Meta is once again taking on its competitors by developing a feature that borrows concepts from others — in this case, BeReal and Snapchat. The company is developing a feature…

Meta’s latest experiment borrows from BeReal’s and Snapchat’s core ideas

Welcome to Startups Weekly! We’ve been drowning in AI news this week, with Google’s I/O setting the pace. And Elon Musk rages against the machine.

Startups Weekly: It’s the dawning of the age of AI — plus,  Musk is raging against the machine

IndieBio’s Bay Area incubator is about to debut its 15th cohort of biotech startups. We took special note of a few, which were making some major, bordering on ludicrous, claims…

IndieBio’s SF incubator lineup is making some wild biotech promises

YouTube TV has announced that its multiview feature for watching four streams at once is now available on Android phones and tablets. The Android launch comes two months after YouTube…

YouTube TV’s ‘multiview’ feature is now available on Android phones and tablets

Featured Article

Two Santa Cruz students uncover security bug that could let millions do their laundry for free

CSC ServiceWorks provides laundry machines to thousands of residential homes and universities, but the company ignored requests to fix a security bug.

12 hours ago
Two Santa Cruz students uncover security bug that could let millions do their laundry for free

OpenAI’s Superalignment team, responsible for developing ways to govern and steer “superintelligent” AI systems, was promised 20% of the company’s compute resources, according to a person from that team. But…

OpenAI created a team to control ‘superintelligent’ AI — then let it wither, source says

TechCrunch Disrupt 2024 is just around the corner, and the buzz is palpable. But what if we told you there’s a chance for you to not just attend, but also…

Harness the TechCrunch Effect: Host a Side Event at Disrupt 2024

Decks are all about telling a compelling story and Goodcarbon does a good job on that front. But there’s important information missing too.

Pitch Deck Teardown: Goodcarbon’s $5.5M seed deck

Slack is making it difficult for its customers if they want the company to stop using its data for model training.

Slack under attack over sneaky AI training policy

A Texas-based company that provides health insurance and benefit plans disclosed a data breach affecting almost 2.5 million people, some of whom had their Social Security number stolen. WebTPA said…

Healthcare company WebTPA discloses breach affecting 2.5 million people

Featured Article

Microsoft dodges UK antitrust scrutiny over its Mistral AI stake

Microsoft won’t be facing antitrust scrutiny in the U.K. over its recent investment into French AI startup Mistral AI.

14 hours ago
Microsoft dodges UK antitrust scrutiny over its Mistral AI stake

Ember has partnered with HSBC in the U.K. so that the bank’s business customers can access Ember’s services from their online accounts.

Embedded finance is still trendy as accounting automation startup Ember partners with HSBC UK

Kudos uses AI to figure out consumer spending habits so it can then provide more personalized financial advice, like maximizing rewards and utilizing credit effectively.

Kudos lands $10M for an AI smart wallet that picks the best credit card for purchases

The EU’s warning comes after Microsoft failed to respond to a legally binding request for information that focused on its generative AI tools.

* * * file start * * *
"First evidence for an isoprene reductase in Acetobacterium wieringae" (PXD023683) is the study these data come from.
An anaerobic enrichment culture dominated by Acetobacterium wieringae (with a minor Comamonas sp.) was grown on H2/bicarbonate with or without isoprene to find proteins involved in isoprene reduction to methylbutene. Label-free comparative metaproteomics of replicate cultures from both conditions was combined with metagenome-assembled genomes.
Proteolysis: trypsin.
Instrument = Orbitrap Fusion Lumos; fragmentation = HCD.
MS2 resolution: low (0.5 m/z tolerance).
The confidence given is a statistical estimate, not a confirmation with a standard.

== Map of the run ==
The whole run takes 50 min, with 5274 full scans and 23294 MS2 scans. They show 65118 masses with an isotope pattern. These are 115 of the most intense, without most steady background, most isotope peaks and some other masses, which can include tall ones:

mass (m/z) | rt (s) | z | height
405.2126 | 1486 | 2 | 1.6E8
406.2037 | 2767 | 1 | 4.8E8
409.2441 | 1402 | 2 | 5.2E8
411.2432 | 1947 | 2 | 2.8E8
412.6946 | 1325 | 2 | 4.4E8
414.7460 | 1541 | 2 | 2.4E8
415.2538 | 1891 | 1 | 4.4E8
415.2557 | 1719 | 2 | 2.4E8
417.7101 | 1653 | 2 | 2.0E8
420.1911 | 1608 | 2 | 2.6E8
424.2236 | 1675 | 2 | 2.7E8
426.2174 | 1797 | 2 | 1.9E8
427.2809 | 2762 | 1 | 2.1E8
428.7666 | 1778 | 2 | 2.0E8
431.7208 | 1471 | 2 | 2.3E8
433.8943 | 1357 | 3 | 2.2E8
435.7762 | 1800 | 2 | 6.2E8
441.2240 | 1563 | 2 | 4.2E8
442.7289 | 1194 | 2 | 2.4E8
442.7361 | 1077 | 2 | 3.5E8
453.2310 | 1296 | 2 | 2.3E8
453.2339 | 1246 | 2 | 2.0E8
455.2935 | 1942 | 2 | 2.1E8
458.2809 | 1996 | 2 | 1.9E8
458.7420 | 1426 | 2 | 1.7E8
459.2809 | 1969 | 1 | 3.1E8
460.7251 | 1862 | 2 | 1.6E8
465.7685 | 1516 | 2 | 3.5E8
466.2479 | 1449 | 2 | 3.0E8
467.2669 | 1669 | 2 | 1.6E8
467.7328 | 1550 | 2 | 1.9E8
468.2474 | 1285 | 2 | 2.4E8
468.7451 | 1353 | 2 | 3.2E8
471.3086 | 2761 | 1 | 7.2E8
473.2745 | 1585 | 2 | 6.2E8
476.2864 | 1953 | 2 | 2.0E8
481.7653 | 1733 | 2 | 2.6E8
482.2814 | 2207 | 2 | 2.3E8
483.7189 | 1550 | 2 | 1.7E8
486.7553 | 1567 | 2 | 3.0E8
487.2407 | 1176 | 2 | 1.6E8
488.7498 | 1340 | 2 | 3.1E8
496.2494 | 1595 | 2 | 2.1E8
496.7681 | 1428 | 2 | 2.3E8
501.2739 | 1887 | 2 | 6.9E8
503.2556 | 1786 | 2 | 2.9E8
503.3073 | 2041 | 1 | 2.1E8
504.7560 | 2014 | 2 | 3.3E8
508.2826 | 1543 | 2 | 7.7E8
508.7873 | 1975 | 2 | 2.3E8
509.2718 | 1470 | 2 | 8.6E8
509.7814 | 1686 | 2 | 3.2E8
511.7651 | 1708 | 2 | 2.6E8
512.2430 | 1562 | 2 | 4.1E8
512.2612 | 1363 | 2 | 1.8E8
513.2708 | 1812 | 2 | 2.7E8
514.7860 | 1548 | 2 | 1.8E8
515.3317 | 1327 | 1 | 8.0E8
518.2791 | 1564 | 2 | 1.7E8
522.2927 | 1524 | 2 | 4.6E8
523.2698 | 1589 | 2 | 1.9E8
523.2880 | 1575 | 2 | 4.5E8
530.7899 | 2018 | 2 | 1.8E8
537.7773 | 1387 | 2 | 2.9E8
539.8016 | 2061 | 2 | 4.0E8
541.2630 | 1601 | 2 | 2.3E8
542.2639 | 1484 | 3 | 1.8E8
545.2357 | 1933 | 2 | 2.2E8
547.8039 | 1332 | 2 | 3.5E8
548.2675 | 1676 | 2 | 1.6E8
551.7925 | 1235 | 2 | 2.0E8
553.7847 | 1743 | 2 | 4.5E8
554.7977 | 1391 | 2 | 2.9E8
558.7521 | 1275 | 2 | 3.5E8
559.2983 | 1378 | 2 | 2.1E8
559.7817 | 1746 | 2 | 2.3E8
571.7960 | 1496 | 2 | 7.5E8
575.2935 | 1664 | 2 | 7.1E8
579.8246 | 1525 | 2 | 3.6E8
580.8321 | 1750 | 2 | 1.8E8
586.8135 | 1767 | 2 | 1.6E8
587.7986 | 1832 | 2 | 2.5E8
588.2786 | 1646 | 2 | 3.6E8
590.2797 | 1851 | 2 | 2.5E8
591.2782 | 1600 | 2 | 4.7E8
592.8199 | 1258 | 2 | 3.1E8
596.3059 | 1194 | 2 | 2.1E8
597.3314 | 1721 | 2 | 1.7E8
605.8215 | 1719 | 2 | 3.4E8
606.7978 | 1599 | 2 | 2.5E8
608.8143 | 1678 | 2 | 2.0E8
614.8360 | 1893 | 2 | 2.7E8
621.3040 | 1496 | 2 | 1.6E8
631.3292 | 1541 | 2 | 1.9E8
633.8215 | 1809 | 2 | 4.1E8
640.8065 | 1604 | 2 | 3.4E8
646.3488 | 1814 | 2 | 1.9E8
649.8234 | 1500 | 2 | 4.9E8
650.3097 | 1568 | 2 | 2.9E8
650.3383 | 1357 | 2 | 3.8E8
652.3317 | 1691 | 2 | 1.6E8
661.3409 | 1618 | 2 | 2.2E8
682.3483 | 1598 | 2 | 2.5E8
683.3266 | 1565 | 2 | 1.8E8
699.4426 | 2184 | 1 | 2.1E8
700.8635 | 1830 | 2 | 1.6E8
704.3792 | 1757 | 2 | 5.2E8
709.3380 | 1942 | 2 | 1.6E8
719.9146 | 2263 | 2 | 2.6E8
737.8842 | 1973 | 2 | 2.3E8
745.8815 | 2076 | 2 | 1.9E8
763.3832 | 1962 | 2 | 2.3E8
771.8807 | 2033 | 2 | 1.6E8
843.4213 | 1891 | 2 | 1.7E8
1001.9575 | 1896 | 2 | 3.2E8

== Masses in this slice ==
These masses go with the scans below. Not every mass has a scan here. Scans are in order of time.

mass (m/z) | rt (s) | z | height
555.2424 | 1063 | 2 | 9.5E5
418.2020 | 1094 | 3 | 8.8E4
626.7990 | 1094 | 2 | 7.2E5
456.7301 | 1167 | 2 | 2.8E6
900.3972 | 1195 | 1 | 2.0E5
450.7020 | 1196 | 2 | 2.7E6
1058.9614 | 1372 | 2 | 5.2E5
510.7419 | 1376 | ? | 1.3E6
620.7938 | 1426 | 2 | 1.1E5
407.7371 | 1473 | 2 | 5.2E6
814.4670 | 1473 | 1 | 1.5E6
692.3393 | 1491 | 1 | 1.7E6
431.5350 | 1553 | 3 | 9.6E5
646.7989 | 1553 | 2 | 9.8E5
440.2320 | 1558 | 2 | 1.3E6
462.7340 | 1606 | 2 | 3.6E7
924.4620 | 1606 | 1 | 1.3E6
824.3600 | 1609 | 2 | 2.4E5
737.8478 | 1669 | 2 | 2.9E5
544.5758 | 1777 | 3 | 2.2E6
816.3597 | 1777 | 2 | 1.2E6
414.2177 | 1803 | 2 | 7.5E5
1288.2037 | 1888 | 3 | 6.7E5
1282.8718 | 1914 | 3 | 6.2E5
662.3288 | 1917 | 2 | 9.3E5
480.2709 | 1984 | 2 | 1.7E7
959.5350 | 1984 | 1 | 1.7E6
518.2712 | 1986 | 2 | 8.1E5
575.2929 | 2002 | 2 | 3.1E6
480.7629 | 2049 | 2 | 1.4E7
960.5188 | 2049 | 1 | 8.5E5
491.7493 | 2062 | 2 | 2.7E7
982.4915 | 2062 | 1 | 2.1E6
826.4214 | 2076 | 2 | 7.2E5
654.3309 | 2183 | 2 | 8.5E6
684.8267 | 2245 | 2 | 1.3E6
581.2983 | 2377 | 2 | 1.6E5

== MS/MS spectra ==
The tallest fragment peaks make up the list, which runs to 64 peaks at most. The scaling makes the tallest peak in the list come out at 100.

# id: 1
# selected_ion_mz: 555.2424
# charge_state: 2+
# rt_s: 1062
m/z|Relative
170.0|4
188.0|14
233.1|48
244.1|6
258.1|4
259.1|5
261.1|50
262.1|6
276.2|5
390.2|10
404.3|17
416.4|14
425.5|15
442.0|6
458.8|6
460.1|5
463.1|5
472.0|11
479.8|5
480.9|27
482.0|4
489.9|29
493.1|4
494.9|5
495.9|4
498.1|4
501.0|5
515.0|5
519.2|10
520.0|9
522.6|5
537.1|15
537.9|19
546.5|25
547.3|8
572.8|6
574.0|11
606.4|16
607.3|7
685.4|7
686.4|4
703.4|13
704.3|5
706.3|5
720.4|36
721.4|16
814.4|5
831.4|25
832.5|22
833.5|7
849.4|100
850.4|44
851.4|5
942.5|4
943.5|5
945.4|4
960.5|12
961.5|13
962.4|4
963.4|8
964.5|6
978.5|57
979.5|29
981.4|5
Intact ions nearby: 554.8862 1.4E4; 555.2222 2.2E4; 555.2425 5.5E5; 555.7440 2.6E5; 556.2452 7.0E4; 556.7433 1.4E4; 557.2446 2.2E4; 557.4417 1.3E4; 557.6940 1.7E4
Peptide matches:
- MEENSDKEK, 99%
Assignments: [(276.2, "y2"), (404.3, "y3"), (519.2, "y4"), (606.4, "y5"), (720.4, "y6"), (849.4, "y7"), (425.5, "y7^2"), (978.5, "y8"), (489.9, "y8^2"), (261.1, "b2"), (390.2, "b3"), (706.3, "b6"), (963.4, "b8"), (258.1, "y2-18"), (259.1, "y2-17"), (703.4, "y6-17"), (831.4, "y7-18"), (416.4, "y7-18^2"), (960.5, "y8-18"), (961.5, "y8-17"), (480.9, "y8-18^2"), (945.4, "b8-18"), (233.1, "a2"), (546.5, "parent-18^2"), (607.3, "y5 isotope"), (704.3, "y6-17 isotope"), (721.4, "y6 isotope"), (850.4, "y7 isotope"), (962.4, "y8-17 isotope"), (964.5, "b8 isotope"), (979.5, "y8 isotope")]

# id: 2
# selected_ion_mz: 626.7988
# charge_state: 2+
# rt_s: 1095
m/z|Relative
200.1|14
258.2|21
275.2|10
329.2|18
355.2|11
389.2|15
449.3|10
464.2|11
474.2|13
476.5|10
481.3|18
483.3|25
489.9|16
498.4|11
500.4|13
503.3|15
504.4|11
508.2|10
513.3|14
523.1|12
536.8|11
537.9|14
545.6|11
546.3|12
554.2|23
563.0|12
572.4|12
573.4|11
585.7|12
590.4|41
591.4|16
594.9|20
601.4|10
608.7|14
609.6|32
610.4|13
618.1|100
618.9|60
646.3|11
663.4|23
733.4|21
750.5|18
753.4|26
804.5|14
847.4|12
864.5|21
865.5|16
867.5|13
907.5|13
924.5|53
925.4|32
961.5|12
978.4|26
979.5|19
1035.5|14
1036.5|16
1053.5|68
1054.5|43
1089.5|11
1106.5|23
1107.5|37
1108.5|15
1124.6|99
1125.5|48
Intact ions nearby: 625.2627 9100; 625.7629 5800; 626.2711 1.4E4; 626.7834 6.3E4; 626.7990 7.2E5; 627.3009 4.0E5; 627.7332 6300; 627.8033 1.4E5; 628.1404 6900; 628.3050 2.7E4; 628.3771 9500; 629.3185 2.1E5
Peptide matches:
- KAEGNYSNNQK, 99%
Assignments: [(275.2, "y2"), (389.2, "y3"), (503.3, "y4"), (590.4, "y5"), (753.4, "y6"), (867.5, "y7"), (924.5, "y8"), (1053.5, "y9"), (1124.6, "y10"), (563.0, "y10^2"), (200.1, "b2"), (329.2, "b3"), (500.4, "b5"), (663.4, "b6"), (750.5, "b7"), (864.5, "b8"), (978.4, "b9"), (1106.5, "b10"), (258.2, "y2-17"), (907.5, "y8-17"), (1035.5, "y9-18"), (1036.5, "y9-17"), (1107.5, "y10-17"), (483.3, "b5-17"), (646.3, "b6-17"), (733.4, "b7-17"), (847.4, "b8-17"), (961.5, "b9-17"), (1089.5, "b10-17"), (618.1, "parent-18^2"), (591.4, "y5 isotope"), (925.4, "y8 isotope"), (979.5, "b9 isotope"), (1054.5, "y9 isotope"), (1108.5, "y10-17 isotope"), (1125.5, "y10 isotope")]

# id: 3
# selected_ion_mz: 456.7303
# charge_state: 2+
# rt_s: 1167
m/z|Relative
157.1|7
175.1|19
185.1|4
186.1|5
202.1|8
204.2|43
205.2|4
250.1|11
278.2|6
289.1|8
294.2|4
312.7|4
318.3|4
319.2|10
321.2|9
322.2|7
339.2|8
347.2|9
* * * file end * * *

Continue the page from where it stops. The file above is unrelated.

EU warns Microsoft it could be fined billions over missing GenAI risk info

The prospects for troubled banking-as-a-service startup Synapse have gone from bad to worse this week after a United States Trustee filed an emergency motion on Wednesday.  The trustee is asking…

A US Trustee wants troubled fintech Synapse to be liquidated via Chapter 7 bankruptcy, cites ‘gross mismanagement’

U.K.-based Seraphim Space is spinning up its 13th accelerator program, with nine participating companies working on a range of tech from propulsion to in-space manufacturing and space situational awareness. The…

Seraphim’s latest space accelerator welcomes nine companies

OpenAI has reached a deal with Reddit to use the social news site’s data for training AI models. In a blog post on OpenAI’s press relations site, the company said…

OpenAI inks deal to train AI on Reddit data

X users will now be able to discover posts from new Communities that are trending directly from an Explore tab within the section.

X pushes more users to Communities

For Mark Zuckerberg’s 40th birthday, his wife got him a photoshoot. Zuckerberg gives the camera a sly smile as he sits amid a carefully crafted re-creation of his childhood bedroom.…

Mark Zuckerberg’s makeover: Midlife crisis or carefully crafted rebrand?

Strava announced a slew of features, including AI to weed out leaderboard cheats, a new ‘family’ subscription plan, dark mode and more.

Strava taps AI to weed out leaderboard cheats, unveils ‘family’ plan, dark mode and more

We all fall down sometimes. Astronauts are no exception. You need to be in peak physical condition for space travel, but bulky space suits and lower gravity levels can be…

Astronauts fall over. Robotic limbs can help them back up.

Microsoft will launch its custom Cobalt 100 chips to customers as a public preview at its Build conference next week, TechCrunch has learned. In an analyst briefing ahead of Build,…

Microsoft’s custom Cobalt chips will come to Azure next week

What a wild week for transportation news! It was a smorgasbord of news that seemed to touch every sector and theme in transportation.

Tesla keeps cutting jobs and the feds probe Waymo

Sony Music Group has sent letters to more than 700 tech companies and music streaming services to warn them not to use its music to train AI without explicit permission.…

Sony Music warns tech companies over ‘unauthorized’ use of its content to train AI

Winston Chi, Butter’s founder and CEO, told TechCrunch that “most parties, including our investors and us, are making money” from the exit.

GrubMarket buys Butter to give its food distribution tech an AI boost

The investor lawsuit is related to Bolt securing a $30 million personal loan to Ryan Breslow, which was later defaulted on.

Bolt founder Ryan Breslow wants to settle an investor lawsuit by returning $37 million worth of shares

Meta, the parent company of Facebook, launched an enterprise version of the prominent social network in 2015. It always seemed like a stretch for a company built on a consumer…

With the end of Workplace, it’s fair to wonder if Meta was ever serious about the enterprise

X, formerly Twitter, turned TweetDeck into X Pro and pushed it behind a paywall. But there is a new column-based social media tool in town, and it’s from Instagram Threads.…

Meta Threads is testing pinned columns on the web, similar to the old TweetDeck

As part of 2024’s Accessibility Awareness Day, Google is showing off some updates to Android that should be useful to folks with mobility or vision impairments. Project Gameface allows gamers…

Google expands hands-free and eyes-free interfaces on Android